I wasn't exactly racing "off the couch", but for a guy who has ridden his MTB twice this year and has been swimming about 1k a month for a couple years, I will take it. I have to admit that part of me thought, " If I train, I can do really well" and although it may be true, I am not interested in it. At least not right now. Maybe when I am 50.

Monday, October 7, 2013


I think it may be time to bring this blog back.

Its been nearly 18 months since I have published with any frequency. However, I was talking to an athlete today and expressing how helpful it is to share with the world and it got me thinking. I do feel like this medium has helped me get my thoughts into the world and that in turn has helped me be (I hope) a present, happy force in this world.

Its been a crazy ride this past year. Ups have been way up and there have been some tough downs. That being said, I am pretty blessed to be in this life I lead and in these communities in which I am a part.

I will probably spend some time talking about FINA World Championships this summer or racing or RallySport Aquatics in time. However, today is a thank you. We need to spend more time acknowledging and thanking the people in our lives.

Thank you to all of you.

To my wife, Breeze who always puts up with me and rides the storms with me. Who deals with weeks apart and still supports my dreams. You are the best, plain and simple.

To my family. Mom and Dad and Bill who always push, challenge and support me and my endeavors. Also to my niece and nephew, who remind me without fail, that life is a joy. make it a joy.

To my in-laws. The Brown family who has taken me in as their own and to Kelley for being a great  supporter.

To RACE (RallySport Aquatics) and all of my APEX athletes. I just love watching you guys race.

To my competitors, for challenging me and showing me how to do it right...and frankly, for reminding me at times what doing it wrong looks like.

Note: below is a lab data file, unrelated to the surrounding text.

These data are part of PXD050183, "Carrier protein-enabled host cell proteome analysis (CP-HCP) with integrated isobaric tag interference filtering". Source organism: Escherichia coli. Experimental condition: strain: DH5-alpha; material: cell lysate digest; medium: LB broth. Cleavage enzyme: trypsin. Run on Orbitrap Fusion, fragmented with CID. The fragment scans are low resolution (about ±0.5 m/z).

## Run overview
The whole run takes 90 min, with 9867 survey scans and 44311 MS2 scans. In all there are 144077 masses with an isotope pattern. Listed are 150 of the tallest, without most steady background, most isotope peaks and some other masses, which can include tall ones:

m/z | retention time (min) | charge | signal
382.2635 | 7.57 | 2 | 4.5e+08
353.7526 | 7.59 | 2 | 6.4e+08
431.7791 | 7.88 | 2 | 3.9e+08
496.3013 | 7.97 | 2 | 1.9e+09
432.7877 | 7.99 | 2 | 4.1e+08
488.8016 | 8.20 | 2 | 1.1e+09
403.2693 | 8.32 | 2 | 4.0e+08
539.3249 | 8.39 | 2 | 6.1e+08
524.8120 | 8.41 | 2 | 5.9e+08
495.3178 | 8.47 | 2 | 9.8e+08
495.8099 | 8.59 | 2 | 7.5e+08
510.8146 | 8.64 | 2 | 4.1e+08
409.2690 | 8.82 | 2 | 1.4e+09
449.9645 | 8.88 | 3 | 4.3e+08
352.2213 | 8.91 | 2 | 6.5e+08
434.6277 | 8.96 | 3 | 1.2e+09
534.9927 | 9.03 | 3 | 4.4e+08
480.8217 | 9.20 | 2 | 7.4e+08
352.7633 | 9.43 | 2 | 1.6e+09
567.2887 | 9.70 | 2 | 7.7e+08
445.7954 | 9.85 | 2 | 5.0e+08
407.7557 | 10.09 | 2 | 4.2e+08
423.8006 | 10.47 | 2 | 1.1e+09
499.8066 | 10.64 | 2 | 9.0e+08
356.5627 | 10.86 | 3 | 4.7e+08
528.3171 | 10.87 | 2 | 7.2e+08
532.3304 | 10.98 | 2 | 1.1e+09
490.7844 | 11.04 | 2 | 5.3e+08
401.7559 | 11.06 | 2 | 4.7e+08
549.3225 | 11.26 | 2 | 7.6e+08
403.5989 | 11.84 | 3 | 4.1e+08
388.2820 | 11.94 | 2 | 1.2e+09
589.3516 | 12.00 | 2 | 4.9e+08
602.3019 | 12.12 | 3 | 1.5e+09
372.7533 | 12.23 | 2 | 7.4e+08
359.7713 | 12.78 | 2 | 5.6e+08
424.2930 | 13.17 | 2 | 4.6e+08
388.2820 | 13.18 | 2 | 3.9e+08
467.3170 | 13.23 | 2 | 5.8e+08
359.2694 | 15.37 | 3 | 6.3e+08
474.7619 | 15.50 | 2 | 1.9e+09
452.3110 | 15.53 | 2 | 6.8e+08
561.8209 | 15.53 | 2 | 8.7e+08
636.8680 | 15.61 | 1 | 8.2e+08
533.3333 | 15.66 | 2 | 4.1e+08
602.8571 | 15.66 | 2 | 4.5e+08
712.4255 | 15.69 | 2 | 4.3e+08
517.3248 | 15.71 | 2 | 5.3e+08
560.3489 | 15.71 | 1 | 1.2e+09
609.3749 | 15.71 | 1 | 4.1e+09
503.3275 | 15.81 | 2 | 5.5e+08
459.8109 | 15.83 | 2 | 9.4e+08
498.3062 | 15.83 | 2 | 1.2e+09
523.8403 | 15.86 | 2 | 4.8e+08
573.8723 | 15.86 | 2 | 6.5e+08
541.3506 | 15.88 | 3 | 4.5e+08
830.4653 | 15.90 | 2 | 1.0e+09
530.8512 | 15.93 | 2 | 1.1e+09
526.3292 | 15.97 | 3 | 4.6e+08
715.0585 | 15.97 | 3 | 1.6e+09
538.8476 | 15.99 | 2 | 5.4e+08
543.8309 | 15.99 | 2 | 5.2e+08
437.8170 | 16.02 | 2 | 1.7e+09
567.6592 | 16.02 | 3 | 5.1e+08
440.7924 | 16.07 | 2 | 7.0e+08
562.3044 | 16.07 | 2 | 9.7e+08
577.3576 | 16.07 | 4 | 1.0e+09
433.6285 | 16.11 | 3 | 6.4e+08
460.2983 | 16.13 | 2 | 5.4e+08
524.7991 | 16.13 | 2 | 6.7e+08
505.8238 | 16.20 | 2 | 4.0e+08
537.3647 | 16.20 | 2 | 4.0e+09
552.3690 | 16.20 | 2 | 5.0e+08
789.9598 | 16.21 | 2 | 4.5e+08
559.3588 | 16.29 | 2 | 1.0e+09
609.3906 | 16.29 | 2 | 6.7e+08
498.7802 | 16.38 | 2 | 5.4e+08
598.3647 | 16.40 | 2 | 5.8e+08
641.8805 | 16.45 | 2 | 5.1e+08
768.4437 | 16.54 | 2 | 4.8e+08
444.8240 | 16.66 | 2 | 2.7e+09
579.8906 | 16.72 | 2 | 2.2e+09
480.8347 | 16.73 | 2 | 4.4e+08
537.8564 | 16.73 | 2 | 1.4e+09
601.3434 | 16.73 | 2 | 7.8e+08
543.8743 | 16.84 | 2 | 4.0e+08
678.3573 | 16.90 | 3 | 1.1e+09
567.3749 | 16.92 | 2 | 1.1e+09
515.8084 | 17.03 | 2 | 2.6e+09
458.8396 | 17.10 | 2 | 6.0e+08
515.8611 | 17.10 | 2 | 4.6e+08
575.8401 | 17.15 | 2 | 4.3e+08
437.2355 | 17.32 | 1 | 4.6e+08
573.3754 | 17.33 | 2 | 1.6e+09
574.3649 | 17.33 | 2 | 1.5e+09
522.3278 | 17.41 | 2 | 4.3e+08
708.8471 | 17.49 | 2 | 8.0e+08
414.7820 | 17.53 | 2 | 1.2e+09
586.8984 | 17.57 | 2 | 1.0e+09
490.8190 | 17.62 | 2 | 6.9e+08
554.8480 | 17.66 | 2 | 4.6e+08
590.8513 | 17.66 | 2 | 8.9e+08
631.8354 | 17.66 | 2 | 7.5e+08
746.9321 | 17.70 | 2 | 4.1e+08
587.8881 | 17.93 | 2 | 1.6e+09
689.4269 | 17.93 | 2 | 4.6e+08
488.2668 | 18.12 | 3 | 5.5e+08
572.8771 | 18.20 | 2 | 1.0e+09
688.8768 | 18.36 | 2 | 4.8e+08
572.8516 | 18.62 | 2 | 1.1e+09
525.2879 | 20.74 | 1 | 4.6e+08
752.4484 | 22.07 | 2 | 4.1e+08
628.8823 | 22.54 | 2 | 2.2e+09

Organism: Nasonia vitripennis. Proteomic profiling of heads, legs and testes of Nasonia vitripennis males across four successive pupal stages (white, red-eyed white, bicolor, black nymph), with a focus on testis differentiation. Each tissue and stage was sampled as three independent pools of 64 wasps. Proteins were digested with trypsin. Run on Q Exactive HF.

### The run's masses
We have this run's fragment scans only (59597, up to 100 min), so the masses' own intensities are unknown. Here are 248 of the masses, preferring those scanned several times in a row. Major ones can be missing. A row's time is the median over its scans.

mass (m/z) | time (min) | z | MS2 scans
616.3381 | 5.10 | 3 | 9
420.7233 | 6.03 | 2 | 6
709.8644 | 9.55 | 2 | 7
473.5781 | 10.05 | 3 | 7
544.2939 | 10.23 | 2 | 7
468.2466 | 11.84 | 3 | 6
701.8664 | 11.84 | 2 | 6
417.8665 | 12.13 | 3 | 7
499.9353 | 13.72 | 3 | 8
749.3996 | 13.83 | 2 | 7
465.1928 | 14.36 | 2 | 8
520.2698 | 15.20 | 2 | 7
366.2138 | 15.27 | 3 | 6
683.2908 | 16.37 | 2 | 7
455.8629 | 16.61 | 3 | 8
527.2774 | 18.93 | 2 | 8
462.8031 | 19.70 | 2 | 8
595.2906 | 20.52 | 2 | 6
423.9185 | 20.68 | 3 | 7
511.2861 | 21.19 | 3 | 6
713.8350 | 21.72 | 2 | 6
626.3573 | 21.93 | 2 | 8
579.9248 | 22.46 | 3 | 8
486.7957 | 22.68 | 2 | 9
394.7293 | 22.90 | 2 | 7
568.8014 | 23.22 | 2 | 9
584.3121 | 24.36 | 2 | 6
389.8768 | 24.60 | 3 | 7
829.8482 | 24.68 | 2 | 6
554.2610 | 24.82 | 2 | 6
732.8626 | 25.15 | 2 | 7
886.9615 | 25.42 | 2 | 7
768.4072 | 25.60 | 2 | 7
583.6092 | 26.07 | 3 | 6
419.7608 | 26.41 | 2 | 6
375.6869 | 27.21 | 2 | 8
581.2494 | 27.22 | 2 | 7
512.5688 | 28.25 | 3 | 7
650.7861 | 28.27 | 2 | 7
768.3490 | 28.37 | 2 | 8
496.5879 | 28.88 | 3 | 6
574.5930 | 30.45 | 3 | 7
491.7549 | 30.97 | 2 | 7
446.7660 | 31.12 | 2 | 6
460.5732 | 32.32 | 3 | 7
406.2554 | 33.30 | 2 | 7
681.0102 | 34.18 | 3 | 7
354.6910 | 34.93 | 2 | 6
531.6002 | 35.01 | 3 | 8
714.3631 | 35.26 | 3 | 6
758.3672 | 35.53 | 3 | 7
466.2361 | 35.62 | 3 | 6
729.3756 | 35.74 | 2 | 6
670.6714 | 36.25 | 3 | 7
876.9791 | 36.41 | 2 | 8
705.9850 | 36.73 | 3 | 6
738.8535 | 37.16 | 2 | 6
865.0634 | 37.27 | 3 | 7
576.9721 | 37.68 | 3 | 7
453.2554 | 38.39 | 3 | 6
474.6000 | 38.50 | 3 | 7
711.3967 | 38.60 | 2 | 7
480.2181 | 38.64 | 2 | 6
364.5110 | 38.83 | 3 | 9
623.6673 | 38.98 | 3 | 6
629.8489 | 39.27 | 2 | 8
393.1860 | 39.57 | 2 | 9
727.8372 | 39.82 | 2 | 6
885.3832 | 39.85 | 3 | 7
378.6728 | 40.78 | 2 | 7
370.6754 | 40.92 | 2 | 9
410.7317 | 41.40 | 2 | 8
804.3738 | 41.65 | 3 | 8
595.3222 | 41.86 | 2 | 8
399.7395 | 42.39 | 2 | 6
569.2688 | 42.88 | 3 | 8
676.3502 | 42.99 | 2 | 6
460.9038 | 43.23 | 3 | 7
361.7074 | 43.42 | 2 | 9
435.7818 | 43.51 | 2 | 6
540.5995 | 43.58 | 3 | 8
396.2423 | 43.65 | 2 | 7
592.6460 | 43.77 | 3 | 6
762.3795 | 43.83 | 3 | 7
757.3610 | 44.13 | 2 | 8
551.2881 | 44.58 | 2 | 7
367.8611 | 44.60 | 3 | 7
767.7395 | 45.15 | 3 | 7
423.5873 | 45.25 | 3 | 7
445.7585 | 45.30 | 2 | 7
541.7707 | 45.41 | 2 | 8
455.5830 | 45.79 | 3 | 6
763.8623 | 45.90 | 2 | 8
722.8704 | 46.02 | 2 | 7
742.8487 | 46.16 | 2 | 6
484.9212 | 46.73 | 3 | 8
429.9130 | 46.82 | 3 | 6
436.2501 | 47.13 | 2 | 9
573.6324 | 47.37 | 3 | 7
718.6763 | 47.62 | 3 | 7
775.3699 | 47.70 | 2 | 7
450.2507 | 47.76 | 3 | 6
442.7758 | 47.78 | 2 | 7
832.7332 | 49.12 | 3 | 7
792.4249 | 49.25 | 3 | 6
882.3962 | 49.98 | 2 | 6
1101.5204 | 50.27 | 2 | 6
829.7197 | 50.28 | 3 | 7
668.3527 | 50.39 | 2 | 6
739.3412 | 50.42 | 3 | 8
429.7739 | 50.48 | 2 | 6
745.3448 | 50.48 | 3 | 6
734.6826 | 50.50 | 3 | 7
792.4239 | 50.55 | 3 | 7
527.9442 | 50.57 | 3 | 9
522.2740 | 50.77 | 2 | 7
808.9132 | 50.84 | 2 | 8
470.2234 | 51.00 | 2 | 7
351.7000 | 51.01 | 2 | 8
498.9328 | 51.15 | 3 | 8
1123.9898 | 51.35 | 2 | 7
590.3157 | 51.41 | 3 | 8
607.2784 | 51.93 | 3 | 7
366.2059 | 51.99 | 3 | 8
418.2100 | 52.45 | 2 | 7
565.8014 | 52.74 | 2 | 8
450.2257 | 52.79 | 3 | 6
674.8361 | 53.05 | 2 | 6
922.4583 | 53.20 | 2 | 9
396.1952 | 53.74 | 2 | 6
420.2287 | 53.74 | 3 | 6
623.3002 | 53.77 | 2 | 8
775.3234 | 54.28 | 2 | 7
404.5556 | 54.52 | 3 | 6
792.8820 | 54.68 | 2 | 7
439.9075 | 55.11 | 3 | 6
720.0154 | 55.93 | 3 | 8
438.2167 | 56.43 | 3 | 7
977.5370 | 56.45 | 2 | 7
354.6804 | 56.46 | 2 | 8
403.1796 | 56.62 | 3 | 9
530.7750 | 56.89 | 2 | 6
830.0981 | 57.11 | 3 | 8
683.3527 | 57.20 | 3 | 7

To so many more that influence my life on a daily basis. Whether the influence is positive or negative, it shapes who I have become and how I function in this world.

Its a great, crazy ride we are on. Whatever, you believe comes next, you only get one shot at this. Make it worth every second. 

Thursday, October 3, 2013

We will miss you Amy.

I haven't posted here in a long time for a variety of reasons. However, today's events make me want to write and share my feelings.

I'm sitting in a hotel in Hong Kong, staring out the window at the harbour and preparing to head out on the water to coach. I woke up this morning to the gut wrenching news of Amy Dombroski's passing. It hit me like a ton of bricks and I haven't yet been able to start my day. I did not know Amy long, nor incredibly well, but I was lucky enough to call her a friend.

The cyclocross community in Boulder, CO is the truest incarnation of a word that gets used a little too much in our world. Cross in Colorado is a community. People watching out for, supporting, loving and propping up those in it. The entire goal of our group is to not only bring more people to cross, but to create a supportive environment within it.

I as much as anyone have enjoyed that support. I stopped racing triathlon in 2003 as work got busy and I felt like I needed to "grow up" to be successful as a coach. For a few years I toiled away at the job and maybe jumped into an occasional race. Something was missing and as 2008 rolled around, I realized I missed racing. I started with a couple cross races and discovered something special was going there. I was out of shape, large, and probably didn't belong in the open field, but I was greeted with smiles, encouragement and support from the very people I was racing. I fell in love and have never looked back. I am by no means the fastest and frankly, there are many days where I still don't belong in the open field, but I never feel like I don't belong in this community.

Amy was the personification of our community. She was was she fast. A joy to watch on the bike, whether in person or streaming in fits and starts on She was the kind of racer that you just wanted to scream for and god knows many a "C'mon Amy" came belting through my house at 5:30 am on random fall weekend mornings. There was not an indifferent comment when we all heard she signed with Telenet-Fidea. We could not be happier. One of our own, in Europe with a European team. Not only that, it was the right one of us. The one that would put the best foot forward for American cross. A smiling, humble, vibrant little badger of a racer. Our badger, from our community.

It hurts that she is gone. A lot. What hurts even more is to be away from the community during this time. Frisco, Providence and cross races all across the countries should be celebrations this weekend. Celebrations of Amy, her life and her love for this sport of ours. I'm sad to be away. When I get home, I'm gonna glue up those Challenge tires in my garage that say A. Dombroski on the side walls and go ride them one more time.

We love you Amy. You will be missed.